As regards Russia, justice, freedom and security has become a central feature of the strategic partnership as reflected in the wide-ranging Common Space on freedom, security and justice , which will now need to be implemented effectively in priority areas such as the rule of law, the fight against terrorism and organised crime, including money laundering, corruption and trafficking of persons and drugs, the fight against child pornography on the Internet, data protection, document security and border demarcation and management. Besides a rich dialogue at many levels, the Europol/Russia agreement as well as the Action Plan on Organised Crime, contacts with Eurojust and the liaison officers’ network provide a practical basis for closer operational links. The conclusion of agreements on readmission and visa facilitation signals a strong commitment to further cooperation and will at the same time help discussions on the long-term prospect of visa-free travel.
For Ukraine, extending stability to the neighbours of the extended EU and supporting the reform process lies behind the increasingly close cooperation. Through the European Neighbourhood Policy and the soon to be updated EU-Ukraine JHA Action Plan, the EU is promoting capacity building such as a fundamental overhaul of the judiciary, and the development of border management and an asylum system in line with European standards. To take an example of institutional reform, Commission support for developing the capacity of the Ukrainian Financial Intelligence Unit assisted in bringing about Ukraine’s removal from the FATF money laundering “blacklist”. Negotiations for an agreement with Eurojust are envisaged. Readmission negotiations are underway, and negotiations on visa facilitation are expected to be launched shortly. Priorities are reviewed annually at ministerial Troika level, and implementation is measured in a Scoreboard.
With the Mediterranean countries , strengthening good governance and the rule of law as well as improving migration management and security are the main goals. The ENP has given a new impetus to cooperation in this region, already a feature of the Barcelona process. At regional level, the programme on migration, police and judicial cooperation represented a step forward by supporting institutional capacity building and by promoting cooperation among officials, demonstrating the value of encouraging regional cooperation. The start of the new justice, freedom and security regional programme, as well as the reinforcement of the high level dialogue on terrorism, will accompany the launching at the next Barcelona Summit of an ambitious work programme to create an area of mutual cooperation on justice, security, migration and social integration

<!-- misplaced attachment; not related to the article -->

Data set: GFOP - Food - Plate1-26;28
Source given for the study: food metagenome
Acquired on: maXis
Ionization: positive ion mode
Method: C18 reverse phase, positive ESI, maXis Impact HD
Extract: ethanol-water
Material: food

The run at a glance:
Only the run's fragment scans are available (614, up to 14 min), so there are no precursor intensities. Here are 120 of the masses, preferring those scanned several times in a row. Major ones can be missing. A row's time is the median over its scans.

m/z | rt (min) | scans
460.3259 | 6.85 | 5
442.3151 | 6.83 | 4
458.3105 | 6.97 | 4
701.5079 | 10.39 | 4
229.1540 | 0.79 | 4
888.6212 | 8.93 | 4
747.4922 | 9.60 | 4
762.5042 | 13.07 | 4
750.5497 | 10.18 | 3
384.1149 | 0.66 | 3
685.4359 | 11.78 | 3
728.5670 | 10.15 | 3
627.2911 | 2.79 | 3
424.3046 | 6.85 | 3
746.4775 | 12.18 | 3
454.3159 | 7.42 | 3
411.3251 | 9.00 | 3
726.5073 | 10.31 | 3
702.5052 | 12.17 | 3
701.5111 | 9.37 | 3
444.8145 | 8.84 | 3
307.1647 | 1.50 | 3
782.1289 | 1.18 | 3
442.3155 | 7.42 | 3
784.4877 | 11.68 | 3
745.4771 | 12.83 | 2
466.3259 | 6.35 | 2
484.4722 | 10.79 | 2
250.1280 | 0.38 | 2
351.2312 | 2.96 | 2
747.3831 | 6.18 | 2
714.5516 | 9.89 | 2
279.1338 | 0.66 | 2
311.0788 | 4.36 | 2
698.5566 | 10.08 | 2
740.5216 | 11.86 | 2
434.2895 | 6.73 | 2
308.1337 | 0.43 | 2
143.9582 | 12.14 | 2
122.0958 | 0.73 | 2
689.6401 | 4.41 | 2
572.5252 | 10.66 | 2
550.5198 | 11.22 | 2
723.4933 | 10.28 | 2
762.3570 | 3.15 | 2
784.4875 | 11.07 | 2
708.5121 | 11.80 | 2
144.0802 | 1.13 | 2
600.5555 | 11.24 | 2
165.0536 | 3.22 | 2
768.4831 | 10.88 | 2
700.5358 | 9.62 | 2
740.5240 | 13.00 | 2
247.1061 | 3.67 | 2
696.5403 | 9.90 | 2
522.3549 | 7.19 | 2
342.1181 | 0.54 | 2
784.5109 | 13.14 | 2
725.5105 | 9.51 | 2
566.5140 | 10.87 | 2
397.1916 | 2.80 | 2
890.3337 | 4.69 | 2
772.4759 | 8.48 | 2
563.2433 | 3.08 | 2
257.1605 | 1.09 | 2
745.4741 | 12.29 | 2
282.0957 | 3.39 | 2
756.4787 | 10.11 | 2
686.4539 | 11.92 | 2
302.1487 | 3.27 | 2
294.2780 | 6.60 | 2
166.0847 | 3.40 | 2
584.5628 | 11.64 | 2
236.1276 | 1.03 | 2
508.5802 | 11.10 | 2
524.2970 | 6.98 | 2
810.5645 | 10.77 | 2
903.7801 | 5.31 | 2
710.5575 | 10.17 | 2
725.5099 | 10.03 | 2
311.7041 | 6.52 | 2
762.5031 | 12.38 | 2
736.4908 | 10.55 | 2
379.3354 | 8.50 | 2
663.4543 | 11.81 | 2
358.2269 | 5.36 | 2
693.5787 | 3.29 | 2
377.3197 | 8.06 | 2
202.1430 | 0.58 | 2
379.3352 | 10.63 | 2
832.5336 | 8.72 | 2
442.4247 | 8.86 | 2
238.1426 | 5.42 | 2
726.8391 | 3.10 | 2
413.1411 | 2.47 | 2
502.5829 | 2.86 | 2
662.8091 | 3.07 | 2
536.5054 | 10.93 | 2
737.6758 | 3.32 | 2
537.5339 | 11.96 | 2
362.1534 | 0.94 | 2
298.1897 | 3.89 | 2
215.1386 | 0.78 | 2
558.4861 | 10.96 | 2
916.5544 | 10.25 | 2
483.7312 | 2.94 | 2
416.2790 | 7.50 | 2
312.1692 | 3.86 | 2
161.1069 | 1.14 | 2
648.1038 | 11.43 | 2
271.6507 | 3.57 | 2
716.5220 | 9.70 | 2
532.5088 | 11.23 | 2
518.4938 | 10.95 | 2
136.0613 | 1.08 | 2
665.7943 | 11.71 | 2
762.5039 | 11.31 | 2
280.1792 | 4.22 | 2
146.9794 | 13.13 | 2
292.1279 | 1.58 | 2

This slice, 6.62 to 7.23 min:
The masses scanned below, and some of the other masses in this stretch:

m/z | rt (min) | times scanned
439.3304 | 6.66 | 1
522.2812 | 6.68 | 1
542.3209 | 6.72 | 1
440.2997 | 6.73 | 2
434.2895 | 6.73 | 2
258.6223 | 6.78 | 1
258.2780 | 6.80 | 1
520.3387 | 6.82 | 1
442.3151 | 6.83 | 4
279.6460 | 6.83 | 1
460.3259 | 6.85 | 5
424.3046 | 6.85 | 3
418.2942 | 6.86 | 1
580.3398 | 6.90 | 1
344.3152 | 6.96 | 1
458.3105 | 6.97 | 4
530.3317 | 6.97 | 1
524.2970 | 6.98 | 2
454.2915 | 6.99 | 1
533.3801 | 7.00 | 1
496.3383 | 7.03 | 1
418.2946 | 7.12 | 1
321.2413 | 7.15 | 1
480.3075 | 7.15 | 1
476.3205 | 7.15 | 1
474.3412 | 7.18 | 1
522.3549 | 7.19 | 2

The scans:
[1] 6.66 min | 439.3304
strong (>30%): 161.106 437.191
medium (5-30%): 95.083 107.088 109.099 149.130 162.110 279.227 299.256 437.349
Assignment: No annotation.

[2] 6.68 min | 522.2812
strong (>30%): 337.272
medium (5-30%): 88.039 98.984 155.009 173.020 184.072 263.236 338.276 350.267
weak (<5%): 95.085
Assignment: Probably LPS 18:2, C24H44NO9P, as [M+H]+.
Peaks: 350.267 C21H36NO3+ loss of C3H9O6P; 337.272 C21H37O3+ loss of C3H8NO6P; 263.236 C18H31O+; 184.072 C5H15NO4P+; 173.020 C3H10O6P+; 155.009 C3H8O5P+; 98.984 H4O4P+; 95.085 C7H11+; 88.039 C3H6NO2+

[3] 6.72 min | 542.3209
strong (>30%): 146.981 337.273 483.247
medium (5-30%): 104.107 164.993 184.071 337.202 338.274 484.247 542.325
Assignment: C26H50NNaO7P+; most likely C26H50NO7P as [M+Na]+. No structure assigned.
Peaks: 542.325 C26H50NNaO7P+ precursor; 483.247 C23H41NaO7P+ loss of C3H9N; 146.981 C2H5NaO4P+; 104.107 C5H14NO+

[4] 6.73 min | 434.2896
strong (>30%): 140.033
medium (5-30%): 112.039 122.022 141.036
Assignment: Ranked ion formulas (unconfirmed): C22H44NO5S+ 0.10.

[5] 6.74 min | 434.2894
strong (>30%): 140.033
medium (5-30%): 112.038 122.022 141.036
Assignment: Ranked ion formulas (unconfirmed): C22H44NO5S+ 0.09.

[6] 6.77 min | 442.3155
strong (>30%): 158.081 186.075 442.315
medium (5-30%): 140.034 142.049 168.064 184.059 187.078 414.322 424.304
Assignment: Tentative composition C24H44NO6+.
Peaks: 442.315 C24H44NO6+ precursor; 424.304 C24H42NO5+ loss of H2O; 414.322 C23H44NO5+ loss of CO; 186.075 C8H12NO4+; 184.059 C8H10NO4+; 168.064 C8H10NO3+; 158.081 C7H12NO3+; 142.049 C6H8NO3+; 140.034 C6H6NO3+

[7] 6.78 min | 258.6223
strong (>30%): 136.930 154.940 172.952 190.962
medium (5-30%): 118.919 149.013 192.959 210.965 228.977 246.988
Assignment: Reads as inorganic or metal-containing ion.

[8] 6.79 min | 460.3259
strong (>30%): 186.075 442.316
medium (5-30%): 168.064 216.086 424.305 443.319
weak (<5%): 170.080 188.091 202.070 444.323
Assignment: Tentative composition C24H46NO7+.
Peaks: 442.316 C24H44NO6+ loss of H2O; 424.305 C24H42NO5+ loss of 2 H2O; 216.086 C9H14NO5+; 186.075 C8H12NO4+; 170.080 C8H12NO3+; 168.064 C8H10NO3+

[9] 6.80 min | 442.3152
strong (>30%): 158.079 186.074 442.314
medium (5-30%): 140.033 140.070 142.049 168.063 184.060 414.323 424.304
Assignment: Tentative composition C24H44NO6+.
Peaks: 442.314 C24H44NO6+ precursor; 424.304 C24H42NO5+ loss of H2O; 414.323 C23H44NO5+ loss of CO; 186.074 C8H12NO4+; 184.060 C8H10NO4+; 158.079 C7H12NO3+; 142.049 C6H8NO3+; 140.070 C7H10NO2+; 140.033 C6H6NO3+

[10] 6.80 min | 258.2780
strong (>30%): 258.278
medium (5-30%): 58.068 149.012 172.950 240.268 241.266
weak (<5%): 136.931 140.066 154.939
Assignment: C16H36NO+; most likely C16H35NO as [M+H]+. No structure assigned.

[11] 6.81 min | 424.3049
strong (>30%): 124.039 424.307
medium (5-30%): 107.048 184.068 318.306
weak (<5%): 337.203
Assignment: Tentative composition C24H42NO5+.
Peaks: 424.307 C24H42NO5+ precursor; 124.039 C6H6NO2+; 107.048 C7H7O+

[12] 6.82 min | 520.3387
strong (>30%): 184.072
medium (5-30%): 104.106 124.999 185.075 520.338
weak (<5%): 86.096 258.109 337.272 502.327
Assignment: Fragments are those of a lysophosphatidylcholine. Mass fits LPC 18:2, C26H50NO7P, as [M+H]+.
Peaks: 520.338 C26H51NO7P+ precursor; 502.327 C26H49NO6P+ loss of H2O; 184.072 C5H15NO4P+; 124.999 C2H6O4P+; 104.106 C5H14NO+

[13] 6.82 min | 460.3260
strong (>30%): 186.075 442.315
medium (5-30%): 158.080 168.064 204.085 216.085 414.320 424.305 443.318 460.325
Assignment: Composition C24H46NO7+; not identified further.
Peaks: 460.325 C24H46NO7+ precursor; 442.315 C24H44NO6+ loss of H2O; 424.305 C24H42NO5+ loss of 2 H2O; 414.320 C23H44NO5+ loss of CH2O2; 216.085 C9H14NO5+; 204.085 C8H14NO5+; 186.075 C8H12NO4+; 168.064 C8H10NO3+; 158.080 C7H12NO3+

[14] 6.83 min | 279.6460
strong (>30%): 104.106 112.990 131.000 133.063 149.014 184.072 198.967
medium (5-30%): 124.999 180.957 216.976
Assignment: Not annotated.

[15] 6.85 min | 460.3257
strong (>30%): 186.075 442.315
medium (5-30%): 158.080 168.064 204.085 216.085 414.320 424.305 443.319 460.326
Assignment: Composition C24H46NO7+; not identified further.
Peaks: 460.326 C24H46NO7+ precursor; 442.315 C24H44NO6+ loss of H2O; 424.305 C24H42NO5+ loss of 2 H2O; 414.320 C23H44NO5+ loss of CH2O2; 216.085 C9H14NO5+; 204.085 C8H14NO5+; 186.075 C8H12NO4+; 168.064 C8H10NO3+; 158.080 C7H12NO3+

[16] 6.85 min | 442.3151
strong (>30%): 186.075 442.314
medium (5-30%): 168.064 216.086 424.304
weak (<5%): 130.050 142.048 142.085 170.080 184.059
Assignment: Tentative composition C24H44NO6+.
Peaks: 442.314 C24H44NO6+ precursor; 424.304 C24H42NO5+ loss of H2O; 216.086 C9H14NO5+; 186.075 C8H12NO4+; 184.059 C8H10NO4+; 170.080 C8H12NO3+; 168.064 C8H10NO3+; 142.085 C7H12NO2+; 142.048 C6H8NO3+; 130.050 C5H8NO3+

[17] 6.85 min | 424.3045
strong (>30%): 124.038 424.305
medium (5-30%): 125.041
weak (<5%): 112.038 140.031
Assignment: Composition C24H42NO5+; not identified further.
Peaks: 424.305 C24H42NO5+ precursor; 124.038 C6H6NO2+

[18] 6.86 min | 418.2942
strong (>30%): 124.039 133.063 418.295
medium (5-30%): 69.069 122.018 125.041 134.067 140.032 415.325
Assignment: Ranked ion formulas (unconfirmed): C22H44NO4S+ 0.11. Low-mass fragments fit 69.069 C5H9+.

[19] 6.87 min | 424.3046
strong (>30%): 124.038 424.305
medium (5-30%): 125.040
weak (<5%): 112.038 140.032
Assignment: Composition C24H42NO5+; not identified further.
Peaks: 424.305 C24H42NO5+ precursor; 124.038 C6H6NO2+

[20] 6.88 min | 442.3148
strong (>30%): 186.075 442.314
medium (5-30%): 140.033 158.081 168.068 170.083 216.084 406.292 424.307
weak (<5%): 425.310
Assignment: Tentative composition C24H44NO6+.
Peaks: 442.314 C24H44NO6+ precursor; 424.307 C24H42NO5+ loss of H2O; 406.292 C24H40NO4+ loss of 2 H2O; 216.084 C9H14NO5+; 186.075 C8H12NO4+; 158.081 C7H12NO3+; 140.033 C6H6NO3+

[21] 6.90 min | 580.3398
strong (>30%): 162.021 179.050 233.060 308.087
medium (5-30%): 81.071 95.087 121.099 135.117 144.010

At the bilateral level, the MEDA programme supports projects on migration, judiciary and law enforcement cooperation in several countries, including twinnings in Morocco on money laundering and in Jordan on the judiciary. The entry into force of new agreements creates a climate of cooperation, including subjects such as the fight against terrorism, organised crime and drugs as well as child protection. Migration and border management are at the top of the agenda, and partnerships should be strengthened in the region with countries of origin and transit. Further progress is necessary on readmission agreements, and efforts to develop the dialogue with Libya on migration should be pursued.
VIII. NEXT STEPS
The purpose of the strategy on the external dimension of the area of freedom, security and justice is two-fold: firstly, to contribute to the successful establishment of the internal area of freedom, security and justice by creating a secure external environment, and secondly to advance the EU’s external relations objectives by promoting the rule of law, democratic values and sound institutions.
Areas for cooperation with third countries have been clearly set out in the Hague Programme and its Action Plan. The EU has a broad range of implementing instruments at its disposal, which will be applied according to the particular needs of the partner country concerned.
Promoting the rule of law outside the EU is essential to underpin domestic and international security, stability and development. The external dimension of the area of justice, freedom and security cannot be seen as an independent policy area but must be part of the EU’s external policy activities .
Several steps should be taken to facilitate implementation of the strategy:
Setting priorities and monitoring implementation
- The Commission should set priorities and define appropriate courses of action within the scope of its responsibilities.
- To facilitate the monitoring of practical results against the objectives and priorities set, the Commission should produce a consolidated review and continuously monitor implementation.
- As the external dimension of the area of freedom, security and justice is growing rapidly and assuming greater significance in relations with third countries, the Council should, on a regular basis, review progress and priorities.
Effectiveness and coherence
- Coordination between geographic Council working groups and groups dealing with justice, freedom and security matters could be improved. Coreper also has an important coordinating role in this area.
- Coherence of the EU’s external actions : Improved coordination is required to ensure coherence and effectiveness at EU level between different policies and instruments, bearing in mind the Commission’s competence. At the same time, Member States must be closely involved.
- Rapid reaction: In addition to long-term support for institution building, the EU needs to develop further its capacity to react quickly to sudden needs or emerging threats. There are a growing number of situations where the EU should promote its ability to deliver swift assistance.
- International organisations: the Commission must play its full role in international organisations, in coordination with the Member States, to stimulate the development of new tools. Appropriate steps should be taken to ensure greater visibility for the action of the EU in international bodies.
- Regional cooperation: the Commission must strengthen its efforts to support regional cooperation on justice, freedom and security issues, through support for existing bodies such as the African Union, and encouraging new initiatives in areas where regional cooperation is weak, such as the Middle East or Eastern Europe.
 Adopted by the European Council of 4-5 November 2004.
 Council Decision of 13 July 2005.
 COM(2005) 184, 10.6.2005.
 Adopted by the European Council in June 2004.
 COM(2005) 232, 2.6.2005.
 COM(2005) 311, 13.7.2005.
 COM(2005) 324, 3.8.2005.